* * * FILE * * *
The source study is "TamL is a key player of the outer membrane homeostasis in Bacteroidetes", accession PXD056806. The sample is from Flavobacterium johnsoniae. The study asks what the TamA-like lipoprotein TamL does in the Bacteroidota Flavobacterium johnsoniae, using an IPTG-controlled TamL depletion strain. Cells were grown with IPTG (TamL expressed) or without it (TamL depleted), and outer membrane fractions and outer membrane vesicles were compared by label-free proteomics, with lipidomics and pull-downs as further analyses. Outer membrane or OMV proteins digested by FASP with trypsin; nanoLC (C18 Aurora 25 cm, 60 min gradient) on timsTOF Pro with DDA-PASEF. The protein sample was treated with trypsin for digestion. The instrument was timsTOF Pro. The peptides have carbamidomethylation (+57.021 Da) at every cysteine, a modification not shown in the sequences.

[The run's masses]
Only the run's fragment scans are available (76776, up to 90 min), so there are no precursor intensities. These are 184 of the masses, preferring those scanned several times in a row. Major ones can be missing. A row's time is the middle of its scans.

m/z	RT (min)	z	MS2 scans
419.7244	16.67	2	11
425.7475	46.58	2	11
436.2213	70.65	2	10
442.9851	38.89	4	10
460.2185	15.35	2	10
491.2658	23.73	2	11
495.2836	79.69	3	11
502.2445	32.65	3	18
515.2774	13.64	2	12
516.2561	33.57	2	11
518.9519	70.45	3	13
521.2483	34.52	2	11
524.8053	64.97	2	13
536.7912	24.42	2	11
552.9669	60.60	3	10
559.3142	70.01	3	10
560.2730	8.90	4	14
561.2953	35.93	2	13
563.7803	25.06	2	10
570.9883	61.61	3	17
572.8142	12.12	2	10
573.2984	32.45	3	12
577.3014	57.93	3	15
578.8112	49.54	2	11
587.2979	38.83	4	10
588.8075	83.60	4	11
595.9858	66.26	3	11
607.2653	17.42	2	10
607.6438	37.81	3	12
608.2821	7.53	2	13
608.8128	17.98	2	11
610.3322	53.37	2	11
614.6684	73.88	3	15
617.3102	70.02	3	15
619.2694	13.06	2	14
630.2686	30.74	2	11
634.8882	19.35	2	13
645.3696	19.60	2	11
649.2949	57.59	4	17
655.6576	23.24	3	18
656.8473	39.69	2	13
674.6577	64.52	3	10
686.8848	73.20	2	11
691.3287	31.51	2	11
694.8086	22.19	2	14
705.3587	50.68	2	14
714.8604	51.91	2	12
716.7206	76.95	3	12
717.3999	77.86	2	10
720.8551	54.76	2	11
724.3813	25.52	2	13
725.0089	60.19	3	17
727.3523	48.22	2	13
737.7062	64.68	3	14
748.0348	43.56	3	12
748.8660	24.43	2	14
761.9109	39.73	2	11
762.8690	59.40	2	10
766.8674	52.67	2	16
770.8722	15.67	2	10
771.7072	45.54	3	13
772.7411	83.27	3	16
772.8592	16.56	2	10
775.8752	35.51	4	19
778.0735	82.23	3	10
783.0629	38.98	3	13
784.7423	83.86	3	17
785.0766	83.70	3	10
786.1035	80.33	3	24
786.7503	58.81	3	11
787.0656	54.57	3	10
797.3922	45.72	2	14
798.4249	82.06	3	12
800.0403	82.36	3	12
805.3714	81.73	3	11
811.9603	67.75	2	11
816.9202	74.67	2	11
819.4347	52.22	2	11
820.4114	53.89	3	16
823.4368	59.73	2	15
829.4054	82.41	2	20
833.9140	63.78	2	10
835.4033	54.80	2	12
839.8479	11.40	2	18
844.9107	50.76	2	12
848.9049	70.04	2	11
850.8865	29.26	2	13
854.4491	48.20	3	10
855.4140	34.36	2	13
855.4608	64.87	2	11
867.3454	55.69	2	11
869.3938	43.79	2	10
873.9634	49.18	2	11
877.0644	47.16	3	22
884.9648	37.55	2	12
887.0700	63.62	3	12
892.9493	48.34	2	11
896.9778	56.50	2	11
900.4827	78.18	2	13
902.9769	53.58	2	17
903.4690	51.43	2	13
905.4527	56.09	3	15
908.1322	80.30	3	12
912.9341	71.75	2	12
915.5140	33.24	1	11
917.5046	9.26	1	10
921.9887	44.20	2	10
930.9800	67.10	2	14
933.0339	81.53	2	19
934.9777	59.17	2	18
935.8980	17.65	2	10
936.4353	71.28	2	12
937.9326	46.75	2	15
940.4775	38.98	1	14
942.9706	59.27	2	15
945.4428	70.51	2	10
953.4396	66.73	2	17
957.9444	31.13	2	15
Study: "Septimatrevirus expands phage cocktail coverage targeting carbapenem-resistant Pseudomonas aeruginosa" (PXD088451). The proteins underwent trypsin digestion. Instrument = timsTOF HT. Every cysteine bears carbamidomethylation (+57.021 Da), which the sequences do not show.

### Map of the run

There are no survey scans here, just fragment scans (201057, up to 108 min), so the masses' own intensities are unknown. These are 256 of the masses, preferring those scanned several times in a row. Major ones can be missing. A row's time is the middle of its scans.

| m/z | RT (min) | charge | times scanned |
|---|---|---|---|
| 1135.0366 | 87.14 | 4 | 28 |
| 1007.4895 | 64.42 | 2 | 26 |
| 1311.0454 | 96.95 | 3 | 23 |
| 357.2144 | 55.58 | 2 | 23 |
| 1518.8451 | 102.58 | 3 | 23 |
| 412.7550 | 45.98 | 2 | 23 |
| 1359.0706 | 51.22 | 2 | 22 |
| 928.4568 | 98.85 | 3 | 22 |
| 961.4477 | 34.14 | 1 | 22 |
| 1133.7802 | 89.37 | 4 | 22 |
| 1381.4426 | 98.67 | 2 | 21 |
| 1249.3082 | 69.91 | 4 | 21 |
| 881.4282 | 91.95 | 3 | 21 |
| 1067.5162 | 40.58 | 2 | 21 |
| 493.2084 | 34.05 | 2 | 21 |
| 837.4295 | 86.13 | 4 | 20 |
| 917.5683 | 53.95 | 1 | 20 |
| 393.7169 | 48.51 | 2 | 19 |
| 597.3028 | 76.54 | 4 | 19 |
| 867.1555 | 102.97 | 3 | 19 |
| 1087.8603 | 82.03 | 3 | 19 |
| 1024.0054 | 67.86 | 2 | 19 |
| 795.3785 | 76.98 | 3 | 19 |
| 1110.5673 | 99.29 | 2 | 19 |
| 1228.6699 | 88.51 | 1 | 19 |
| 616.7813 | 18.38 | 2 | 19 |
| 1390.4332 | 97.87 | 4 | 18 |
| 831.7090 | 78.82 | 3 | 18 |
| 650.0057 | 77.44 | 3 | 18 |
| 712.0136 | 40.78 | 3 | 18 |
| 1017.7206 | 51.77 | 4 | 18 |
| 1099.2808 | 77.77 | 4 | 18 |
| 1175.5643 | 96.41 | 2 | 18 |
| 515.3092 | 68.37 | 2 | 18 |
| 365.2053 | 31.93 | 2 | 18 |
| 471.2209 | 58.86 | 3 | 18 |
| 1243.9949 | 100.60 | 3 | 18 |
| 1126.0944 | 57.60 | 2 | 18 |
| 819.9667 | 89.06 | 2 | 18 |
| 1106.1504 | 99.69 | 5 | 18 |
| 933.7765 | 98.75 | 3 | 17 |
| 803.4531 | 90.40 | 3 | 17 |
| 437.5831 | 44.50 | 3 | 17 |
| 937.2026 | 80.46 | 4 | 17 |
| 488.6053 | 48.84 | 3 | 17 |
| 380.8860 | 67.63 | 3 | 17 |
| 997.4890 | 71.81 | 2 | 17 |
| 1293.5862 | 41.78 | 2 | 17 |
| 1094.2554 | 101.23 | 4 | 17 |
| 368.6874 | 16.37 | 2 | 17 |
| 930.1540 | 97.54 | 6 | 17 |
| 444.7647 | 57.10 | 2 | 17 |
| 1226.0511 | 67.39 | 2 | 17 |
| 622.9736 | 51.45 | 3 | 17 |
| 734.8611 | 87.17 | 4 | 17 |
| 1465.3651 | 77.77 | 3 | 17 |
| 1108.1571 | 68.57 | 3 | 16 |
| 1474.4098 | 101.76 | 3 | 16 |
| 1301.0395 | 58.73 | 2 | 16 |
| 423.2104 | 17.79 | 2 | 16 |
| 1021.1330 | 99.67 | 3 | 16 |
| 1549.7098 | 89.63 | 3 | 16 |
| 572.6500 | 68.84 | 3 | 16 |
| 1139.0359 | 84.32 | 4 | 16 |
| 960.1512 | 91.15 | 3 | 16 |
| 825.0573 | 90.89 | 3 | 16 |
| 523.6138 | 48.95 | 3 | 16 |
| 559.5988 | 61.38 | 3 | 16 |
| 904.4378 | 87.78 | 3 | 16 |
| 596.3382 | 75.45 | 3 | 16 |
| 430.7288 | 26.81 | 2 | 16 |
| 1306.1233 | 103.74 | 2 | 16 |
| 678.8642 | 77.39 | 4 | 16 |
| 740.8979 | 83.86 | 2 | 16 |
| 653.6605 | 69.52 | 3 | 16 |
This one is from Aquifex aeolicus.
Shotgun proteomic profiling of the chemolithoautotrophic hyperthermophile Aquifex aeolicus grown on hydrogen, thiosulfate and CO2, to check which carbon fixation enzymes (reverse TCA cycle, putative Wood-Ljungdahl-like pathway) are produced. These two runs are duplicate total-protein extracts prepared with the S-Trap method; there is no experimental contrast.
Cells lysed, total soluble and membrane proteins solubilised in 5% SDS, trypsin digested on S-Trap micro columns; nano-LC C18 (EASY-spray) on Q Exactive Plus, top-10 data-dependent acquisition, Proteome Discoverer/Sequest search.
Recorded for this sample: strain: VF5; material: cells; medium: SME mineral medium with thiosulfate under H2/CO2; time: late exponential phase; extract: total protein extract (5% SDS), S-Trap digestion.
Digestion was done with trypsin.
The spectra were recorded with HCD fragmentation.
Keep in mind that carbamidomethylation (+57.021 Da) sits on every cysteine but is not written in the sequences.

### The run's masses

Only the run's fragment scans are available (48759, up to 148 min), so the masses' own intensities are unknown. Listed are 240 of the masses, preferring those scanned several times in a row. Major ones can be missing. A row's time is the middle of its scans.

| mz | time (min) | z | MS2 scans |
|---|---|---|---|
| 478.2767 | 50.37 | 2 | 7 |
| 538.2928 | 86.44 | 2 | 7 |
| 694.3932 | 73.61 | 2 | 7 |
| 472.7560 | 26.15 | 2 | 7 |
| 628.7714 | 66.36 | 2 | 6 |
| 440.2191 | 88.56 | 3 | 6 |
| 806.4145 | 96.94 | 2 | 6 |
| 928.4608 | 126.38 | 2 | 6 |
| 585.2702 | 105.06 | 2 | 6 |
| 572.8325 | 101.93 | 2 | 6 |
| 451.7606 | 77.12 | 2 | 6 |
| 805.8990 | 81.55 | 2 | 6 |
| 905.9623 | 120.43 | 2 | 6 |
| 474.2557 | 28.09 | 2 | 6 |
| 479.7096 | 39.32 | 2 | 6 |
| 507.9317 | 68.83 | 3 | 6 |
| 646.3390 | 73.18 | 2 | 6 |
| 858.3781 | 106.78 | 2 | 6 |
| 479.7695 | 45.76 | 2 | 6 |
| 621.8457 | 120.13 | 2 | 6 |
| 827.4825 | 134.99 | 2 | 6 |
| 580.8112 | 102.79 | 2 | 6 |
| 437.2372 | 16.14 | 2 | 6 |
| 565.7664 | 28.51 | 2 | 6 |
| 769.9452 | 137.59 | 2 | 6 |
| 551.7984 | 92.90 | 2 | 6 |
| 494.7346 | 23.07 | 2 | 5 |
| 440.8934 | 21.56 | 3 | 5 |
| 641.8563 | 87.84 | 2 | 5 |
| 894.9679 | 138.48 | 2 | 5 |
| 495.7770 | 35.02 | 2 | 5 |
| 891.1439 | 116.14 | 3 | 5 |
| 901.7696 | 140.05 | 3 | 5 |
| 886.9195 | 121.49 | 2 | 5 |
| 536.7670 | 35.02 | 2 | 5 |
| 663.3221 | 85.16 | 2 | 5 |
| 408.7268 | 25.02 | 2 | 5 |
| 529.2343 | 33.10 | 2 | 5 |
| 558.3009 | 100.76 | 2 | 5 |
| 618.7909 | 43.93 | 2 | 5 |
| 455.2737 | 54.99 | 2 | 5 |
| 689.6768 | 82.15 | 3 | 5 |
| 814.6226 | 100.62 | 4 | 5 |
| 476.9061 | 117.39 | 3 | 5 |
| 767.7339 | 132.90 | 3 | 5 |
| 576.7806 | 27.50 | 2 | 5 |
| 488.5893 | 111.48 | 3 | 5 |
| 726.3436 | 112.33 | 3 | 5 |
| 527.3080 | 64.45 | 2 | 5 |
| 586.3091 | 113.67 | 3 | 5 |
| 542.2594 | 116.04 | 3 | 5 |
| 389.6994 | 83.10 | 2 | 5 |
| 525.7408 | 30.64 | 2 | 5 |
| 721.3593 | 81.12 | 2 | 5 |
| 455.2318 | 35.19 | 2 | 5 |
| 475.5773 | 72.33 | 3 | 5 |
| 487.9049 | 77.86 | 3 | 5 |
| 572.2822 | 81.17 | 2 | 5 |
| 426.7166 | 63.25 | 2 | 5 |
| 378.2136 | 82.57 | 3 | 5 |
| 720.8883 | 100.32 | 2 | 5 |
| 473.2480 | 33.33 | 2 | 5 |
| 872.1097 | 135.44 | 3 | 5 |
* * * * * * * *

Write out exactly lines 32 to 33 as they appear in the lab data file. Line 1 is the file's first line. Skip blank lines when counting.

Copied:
607.2653	17.42	2	10
607.6438	37.81	3	12